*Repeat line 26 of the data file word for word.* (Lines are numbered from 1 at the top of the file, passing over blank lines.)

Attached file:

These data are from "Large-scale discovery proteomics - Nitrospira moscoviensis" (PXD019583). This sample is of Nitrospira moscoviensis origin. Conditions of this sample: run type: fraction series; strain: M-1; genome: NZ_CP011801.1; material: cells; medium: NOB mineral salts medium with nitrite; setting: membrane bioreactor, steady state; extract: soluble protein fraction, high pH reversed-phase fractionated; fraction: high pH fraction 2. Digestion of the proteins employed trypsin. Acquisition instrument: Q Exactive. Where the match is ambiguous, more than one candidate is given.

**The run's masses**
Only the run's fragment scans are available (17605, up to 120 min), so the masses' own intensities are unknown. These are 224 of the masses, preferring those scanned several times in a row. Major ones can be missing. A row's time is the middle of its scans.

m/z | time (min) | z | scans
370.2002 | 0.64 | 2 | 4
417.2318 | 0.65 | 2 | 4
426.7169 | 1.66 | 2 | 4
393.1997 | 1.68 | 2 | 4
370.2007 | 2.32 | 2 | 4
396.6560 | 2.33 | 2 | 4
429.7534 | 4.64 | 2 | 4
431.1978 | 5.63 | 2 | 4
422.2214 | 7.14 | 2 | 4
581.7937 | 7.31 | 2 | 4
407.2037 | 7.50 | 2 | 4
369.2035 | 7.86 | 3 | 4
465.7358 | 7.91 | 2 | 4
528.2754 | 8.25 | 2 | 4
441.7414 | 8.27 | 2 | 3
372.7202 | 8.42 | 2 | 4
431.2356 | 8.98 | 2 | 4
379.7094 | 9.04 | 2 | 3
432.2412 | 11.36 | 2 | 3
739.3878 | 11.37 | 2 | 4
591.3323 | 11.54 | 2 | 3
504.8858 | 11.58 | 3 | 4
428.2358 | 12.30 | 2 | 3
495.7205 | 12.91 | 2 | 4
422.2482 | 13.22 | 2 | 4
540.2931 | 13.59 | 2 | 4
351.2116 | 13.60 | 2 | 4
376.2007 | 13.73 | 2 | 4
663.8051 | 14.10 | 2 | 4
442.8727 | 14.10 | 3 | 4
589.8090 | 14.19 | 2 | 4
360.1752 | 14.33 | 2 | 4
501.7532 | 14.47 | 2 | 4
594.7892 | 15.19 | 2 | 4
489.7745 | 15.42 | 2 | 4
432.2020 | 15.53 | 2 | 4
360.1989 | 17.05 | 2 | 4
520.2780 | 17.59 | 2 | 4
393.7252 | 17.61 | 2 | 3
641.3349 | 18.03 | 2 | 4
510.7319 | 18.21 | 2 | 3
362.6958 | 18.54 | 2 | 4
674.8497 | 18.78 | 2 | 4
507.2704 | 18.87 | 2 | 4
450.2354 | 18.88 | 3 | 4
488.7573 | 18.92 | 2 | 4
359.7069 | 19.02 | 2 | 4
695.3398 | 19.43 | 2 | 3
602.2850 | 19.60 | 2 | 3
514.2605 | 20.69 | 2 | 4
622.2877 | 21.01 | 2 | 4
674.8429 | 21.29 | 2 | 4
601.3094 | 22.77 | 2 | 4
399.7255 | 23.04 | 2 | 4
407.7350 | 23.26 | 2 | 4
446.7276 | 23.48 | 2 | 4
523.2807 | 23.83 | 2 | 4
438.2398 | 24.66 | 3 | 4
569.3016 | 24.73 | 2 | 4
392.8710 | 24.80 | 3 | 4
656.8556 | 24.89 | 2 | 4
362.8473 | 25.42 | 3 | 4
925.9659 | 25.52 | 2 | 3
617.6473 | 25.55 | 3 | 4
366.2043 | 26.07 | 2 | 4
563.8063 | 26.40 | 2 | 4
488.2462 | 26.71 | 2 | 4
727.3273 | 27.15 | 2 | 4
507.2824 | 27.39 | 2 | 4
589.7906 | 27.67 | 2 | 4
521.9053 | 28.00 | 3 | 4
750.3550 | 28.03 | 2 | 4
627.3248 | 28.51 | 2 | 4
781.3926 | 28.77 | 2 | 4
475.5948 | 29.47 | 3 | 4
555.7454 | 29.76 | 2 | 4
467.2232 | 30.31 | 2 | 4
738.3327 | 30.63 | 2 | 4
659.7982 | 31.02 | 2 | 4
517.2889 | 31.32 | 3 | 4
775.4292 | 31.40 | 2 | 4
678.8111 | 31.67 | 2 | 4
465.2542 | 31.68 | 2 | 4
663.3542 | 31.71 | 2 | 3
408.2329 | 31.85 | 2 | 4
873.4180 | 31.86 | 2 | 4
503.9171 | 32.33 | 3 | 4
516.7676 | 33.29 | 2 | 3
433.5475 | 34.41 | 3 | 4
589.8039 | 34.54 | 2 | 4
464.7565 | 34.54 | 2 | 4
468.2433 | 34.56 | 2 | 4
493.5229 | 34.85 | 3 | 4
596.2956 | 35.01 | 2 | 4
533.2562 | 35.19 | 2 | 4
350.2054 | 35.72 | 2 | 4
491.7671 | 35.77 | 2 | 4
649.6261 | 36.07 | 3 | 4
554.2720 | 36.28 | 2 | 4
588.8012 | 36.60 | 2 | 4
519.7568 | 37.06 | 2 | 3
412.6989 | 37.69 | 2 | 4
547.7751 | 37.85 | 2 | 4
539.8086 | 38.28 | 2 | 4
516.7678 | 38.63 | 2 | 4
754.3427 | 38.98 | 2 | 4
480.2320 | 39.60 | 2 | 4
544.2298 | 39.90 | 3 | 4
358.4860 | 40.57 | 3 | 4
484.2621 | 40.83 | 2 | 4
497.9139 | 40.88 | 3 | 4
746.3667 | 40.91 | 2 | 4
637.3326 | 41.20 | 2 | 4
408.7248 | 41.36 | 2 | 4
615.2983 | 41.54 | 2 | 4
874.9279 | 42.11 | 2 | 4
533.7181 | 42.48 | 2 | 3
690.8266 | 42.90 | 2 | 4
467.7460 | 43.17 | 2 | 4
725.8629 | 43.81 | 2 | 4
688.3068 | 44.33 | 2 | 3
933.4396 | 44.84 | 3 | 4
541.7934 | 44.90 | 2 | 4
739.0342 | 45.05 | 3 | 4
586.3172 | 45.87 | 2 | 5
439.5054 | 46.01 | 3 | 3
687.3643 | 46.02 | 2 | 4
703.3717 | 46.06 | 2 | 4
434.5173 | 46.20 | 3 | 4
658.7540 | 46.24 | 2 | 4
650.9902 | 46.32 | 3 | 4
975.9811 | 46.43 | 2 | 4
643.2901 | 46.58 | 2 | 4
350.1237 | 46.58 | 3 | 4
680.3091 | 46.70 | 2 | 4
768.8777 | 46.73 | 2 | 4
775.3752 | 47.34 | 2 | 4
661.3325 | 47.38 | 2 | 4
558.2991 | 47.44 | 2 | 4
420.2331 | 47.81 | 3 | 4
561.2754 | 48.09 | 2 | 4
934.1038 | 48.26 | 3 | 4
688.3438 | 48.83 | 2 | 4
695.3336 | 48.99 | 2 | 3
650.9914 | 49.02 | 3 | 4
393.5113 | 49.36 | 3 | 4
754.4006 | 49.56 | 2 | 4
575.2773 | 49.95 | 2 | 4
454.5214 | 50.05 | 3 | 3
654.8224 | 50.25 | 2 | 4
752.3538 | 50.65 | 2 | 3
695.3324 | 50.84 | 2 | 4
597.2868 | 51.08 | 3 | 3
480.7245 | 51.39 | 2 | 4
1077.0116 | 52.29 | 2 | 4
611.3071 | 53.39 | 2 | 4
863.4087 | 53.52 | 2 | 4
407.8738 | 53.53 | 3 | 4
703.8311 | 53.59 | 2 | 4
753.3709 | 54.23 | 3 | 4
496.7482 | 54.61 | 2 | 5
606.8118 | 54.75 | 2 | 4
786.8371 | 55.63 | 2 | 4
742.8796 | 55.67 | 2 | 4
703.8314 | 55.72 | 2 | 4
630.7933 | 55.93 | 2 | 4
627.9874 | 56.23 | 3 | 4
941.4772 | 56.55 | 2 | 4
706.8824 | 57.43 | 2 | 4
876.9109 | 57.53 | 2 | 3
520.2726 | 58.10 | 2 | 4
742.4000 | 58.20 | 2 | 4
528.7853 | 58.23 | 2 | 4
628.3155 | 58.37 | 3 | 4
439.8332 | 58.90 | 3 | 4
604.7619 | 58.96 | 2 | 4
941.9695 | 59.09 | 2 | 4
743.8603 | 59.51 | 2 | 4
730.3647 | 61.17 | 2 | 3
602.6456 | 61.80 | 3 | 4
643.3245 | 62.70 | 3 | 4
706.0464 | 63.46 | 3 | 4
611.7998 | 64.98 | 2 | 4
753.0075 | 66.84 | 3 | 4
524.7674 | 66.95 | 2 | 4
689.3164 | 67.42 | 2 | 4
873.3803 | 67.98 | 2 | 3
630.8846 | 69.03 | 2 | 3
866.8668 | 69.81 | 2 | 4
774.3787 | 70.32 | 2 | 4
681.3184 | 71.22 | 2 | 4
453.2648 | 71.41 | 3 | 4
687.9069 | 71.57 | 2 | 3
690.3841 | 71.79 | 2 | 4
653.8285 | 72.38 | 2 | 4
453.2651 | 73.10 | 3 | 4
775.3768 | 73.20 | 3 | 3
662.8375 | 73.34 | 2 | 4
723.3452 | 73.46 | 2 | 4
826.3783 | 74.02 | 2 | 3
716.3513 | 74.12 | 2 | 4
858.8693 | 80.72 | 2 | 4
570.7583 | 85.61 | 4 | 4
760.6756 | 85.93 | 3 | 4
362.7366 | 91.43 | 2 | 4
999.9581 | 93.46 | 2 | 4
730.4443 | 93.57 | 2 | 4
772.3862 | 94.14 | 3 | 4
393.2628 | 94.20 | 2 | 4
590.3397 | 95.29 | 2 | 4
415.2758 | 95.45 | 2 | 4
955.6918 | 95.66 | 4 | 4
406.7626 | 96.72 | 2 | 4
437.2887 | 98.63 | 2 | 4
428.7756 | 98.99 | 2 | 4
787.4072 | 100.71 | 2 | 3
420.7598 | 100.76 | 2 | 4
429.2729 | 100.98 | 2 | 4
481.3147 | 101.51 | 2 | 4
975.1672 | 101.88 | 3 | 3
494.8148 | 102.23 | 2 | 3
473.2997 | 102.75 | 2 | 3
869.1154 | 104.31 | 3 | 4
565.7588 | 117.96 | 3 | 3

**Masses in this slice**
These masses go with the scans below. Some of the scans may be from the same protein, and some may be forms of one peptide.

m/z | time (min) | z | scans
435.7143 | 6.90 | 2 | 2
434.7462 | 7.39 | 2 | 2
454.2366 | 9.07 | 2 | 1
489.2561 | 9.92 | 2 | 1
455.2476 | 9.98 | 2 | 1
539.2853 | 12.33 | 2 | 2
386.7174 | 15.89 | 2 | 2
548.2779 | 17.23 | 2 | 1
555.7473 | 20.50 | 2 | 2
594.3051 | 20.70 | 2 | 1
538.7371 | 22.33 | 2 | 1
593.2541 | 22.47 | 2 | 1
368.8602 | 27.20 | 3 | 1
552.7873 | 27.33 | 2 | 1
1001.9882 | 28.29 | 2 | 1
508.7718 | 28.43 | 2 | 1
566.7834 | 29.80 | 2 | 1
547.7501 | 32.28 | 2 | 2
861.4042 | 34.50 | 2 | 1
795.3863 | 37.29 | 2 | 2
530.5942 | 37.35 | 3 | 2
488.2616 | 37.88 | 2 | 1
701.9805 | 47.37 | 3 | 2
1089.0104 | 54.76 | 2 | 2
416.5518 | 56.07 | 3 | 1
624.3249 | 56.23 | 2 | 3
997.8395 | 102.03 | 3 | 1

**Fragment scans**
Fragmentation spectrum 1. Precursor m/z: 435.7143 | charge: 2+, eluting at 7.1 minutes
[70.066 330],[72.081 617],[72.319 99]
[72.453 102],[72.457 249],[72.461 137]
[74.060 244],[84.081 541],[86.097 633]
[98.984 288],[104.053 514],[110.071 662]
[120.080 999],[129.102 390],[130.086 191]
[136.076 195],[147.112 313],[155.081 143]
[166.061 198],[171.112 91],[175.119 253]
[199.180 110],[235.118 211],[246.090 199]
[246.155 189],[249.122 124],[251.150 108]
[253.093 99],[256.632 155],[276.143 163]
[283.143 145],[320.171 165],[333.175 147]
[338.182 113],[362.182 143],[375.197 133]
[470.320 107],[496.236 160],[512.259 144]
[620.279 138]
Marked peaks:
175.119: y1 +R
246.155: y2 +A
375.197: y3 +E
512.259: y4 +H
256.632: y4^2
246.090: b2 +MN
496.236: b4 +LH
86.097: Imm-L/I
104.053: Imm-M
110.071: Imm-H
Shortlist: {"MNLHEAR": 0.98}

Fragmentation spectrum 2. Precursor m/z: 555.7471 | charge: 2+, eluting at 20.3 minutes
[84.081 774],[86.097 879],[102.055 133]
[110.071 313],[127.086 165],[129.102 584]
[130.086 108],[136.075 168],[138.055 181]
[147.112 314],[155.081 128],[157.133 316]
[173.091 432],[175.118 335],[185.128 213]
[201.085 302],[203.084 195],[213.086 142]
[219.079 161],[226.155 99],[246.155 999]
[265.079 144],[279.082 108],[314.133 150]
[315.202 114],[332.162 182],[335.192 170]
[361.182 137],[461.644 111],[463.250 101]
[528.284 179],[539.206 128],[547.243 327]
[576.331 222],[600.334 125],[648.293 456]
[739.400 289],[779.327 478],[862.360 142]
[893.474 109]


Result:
504.8858 | 11.58 | 3 | 4